The school is the largest in the state. It is one of the few law schools to offer a recreational, cultural, and professional advantages given its urban education environment. It has a 90-credit Juris Doctor degree program.

Students are expected to complete 24-credit LL.M and six tracks worth of study. Admission to IU McKinney requires Law School Administration Test Scores (LSATs) and a bachelor's degree. Post-graduate students have a mean starting salary of $46,900. The bar passage rate for IU McKinney is 83.65%.

Notre Dame Law School

As the highest-ranked law school in the state of Indiana, Notre Dame Law school (NDLS) is among the oldest Roman Catholic law schools in the United States. It boasts of producing a large number of Supreme and Federal Court clerkships. It hosts a year-long course in London, which is an AMA-approved study abroad program.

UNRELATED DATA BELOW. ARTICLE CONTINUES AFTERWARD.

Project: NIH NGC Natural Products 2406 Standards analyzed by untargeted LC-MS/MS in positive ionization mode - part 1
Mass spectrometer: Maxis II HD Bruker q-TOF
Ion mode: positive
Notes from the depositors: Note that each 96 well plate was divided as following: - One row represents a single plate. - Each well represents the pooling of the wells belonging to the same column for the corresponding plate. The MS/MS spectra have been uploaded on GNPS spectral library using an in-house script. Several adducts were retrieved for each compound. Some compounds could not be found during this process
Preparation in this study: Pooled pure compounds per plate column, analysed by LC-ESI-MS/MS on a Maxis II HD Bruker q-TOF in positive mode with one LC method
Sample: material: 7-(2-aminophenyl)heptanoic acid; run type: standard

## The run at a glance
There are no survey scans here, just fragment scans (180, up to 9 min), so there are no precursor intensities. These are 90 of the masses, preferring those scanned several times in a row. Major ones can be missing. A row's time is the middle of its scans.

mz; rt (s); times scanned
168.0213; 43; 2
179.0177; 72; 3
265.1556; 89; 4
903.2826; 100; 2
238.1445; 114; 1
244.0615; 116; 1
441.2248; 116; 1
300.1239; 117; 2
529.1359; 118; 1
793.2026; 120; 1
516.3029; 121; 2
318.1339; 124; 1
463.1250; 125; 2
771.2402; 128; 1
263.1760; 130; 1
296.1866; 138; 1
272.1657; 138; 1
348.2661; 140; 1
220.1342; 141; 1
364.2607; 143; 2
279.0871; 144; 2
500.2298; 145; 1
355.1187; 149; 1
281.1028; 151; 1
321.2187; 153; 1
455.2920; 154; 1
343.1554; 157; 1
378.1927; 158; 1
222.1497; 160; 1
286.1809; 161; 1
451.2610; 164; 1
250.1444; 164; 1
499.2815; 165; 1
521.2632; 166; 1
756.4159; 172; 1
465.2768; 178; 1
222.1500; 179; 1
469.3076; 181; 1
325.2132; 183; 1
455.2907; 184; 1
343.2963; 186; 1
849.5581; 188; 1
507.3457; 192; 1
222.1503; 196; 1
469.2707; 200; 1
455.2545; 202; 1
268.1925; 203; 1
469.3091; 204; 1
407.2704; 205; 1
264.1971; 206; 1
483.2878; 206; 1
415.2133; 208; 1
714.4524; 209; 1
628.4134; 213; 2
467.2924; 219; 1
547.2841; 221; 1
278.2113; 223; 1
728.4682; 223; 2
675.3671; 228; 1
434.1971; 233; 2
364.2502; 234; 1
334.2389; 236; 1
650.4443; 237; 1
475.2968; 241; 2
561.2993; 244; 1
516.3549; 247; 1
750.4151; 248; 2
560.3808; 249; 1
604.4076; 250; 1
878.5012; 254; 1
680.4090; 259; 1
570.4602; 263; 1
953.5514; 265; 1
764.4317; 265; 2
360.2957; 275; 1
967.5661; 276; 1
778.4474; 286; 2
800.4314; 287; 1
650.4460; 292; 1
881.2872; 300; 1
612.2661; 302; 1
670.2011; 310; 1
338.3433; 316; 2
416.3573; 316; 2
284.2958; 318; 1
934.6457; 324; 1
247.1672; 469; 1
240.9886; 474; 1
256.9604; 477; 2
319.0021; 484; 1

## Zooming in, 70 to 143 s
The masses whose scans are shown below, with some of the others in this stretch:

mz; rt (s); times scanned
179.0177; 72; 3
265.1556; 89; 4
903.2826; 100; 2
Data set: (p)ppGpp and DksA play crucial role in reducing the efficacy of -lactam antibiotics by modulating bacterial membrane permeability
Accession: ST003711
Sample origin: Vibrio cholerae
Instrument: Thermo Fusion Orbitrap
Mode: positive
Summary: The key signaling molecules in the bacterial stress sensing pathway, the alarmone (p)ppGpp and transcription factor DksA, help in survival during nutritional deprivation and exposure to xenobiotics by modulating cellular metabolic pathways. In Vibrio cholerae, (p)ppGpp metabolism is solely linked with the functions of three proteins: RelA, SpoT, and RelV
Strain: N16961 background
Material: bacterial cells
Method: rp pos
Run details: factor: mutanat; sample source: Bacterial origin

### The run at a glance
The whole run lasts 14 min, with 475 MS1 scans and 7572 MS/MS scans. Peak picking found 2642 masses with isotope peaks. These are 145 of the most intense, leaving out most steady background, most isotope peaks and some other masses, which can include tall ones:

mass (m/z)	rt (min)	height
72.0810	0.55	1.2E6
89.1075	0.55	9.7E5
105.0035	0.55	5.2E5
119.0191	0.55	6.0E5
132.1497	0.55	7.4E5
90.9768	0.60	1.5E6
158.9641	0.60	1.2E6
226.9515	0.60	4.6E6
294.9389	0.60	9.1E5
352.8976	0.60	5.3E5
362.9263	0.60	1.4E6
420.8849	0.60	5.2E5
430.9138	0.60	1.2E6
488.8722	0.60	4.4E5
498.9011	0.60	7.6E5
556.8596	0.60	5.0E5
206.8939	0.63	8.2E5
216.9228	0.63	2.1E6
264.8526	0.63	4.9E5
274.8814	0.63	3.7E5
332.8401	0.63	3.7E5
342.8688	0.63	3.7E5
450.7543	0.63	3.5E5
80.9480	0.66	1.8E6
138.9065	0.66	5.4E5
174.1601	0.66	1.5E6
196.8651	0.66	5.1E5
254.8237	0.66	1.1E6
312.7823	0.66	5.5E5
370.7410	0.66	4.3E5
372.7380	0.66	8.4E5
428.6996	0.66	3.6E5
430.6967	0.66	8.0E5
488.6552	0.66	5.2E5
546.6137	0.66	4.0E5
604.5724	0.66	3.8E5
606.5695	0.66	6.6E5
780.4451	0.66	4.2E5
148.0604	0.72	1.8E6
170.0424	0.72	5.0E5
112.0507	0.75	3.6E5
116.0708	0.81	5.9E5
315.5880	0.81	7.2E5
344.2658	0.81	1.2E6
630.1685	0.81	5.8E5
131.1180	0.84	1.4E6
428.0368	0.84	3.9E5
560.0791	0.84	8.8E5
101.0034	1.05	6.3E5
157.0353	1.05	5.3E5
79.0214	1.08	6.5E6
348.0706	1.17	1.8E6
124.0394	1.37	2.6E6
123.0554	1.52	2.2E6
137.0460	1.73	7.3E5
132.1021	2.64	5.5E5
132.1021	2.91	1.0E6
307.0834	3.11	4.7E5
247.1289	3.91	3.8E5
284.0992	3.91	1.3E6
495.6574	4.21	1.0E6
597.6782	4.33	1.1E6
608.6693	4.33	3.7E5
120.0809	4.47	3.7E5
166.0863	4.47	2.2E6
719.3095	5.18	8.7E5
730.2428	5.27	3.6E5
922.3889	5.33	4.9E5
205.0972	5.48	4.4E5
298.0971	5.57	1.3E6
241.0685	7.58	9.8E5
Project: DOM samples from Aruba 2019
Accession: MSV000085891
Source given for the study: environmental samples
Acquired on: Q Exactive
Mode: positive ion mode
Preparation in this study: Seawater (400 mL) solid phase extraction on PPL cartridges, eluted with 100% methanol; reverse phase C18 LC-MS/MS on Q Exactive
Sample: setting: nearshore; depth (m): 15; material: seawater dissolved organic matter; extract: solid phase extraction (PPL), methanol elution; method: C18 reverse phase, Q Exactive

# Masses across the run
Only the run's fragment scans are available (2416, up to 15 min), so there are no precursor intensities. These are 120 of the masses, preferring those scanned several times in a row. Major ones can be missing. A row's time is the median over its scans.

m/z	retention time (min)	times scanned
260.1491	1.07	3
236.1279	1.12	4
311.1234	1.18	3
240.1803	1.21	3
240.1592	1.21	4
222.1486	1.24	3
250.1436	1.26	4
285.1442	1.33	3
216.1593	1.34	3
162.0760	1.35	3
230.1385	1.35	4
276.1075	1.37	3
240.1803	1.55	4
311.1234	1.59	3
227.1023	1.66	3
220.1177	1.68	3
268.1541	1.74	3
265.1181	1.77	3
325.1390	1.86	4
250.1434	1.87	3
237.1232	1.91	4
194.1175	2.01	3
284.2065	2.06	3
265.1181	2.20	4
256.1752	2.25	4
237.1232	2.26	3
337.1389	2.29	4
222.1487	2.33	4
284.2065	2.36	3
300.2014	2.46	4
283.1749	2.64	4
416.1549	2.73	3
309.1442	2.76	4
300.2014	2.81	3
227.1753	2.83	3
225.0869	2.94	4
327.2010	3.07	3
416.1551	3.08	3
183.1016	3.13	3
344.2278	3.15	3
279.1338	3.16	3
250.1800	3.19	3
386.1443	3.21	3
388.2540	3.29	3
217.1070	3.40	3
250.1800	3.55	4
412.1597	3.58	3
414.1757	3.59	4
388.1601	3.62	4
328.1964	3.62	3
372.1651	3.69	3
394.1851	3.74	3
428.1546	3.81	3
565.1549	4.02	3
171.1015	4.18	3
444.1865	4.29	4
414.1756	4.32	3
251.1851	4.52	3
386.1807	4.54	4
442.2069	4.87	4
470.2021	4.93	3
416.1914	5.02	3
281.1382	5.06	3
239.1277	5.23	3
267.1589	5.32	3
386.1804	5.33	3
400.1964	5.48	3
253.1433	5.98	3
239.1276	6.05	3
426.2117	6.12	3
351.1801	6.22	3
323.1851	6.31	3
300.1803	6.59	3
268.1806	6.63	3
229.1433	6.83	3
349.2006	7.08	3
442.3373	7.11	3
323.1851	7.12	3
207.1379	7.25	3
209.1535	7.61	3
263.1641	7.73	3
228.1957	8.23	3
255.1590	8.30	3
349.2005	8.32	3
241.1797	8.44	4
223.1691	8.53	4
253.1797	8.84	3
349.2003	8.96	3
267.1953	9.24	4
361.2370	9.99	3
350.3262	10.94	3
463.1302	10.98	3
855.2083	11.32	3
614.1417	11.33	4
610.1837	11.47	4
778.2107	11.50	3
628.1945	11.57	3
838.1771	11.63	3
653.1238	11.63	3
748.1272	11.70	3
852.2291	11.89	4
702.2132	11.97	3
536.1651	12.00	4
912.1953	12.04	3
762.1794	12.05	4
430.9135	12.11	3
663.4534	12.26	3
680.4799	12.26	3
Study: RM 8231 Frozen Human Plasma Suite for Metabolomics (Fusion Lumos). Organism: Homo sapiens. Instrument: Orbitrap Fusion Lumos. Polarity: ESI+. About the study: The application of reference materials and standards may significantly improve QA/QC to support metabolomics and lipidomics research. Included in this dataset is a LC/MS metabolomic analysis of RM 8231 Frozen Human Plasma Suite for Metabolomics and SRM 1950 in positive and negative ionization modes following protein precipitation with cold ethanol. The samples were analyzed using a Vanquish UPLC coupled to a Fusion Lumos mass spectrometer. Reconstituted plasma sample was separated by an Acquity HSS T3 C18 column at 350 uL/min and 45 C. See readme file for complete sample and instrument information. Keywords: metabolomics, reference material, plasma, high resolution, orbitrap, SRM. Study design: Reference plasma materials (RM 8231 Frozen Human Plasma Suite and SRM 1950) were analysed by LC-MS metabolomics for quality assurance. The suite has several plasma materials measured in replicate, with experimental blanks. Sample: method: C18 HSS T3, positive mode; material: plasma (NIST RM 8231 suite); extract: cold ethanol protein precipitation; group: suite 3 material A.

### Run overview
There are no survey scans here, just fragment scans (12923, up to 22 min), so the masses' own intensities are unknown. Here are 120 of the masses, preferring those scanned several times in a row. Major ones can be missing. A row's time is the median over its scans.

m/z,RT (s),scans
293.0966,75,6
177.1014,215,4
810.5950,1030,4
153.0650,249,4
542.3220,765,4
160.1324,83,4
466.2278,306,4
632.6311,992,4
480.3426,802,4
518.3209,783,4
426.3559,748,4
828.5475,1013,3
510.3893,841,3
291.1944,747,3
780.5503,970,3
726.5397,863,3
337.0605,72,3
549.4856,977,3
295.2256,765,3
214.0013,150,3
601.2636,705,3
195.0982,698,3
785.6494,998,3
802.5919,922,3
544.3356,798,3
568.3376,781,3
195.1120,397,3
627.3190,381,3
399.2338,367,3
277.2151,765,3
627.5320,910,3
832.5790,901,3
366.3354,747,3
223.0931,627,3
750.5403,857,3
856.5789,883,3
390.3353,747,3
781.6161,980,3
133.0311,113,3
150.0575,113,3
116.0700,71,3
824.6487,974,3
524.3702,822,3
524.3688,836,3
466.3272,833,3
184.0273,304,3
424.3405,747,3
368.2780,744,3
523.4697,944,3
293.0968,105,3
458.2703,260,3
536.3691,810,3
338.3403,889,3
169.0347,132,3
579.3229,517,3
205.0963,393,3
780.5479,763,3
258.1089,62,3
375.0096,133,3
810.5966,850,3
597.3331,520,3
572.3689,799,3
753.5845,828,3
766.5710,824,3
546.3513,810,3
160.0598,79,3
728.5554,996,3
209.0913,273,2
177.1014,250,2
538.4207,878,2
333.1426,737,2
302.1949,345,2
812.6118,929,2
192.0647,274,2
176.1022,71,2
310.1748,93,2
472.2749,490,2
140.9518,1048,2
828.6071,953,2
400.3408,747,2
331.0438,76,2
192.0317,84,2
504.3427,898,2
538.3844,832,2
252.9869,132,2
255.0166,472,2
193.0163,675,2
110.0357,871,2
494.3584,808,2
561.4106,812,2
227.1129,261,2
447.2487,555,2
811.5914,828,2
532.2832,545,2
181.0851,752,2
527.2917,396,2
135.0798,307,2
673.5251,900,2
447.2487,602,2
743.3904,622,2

The law school's prestige also means that it has competitive admissions. NDLS has the highest tuition fees in the state. There is rich cultural diversity in attendance at NDLS. There is also great opportunity in the school's renown football team.

Students are expected to complete coursework worth 90 credit hours and a GPA of at least 2.0. During the first year, students will cover topics like legal writing, contracts, civil procedure, and constitutional law. During the second and third years, students will focus on legal ethics, upper-level literature, and jurisprudence.

Because of the high tuition fees and competitive admissions, post-graduate students from Notre Dame Law School has an average starting salary of $121,000 per year. NDLS has an impressive bar passage rate of 94.01%.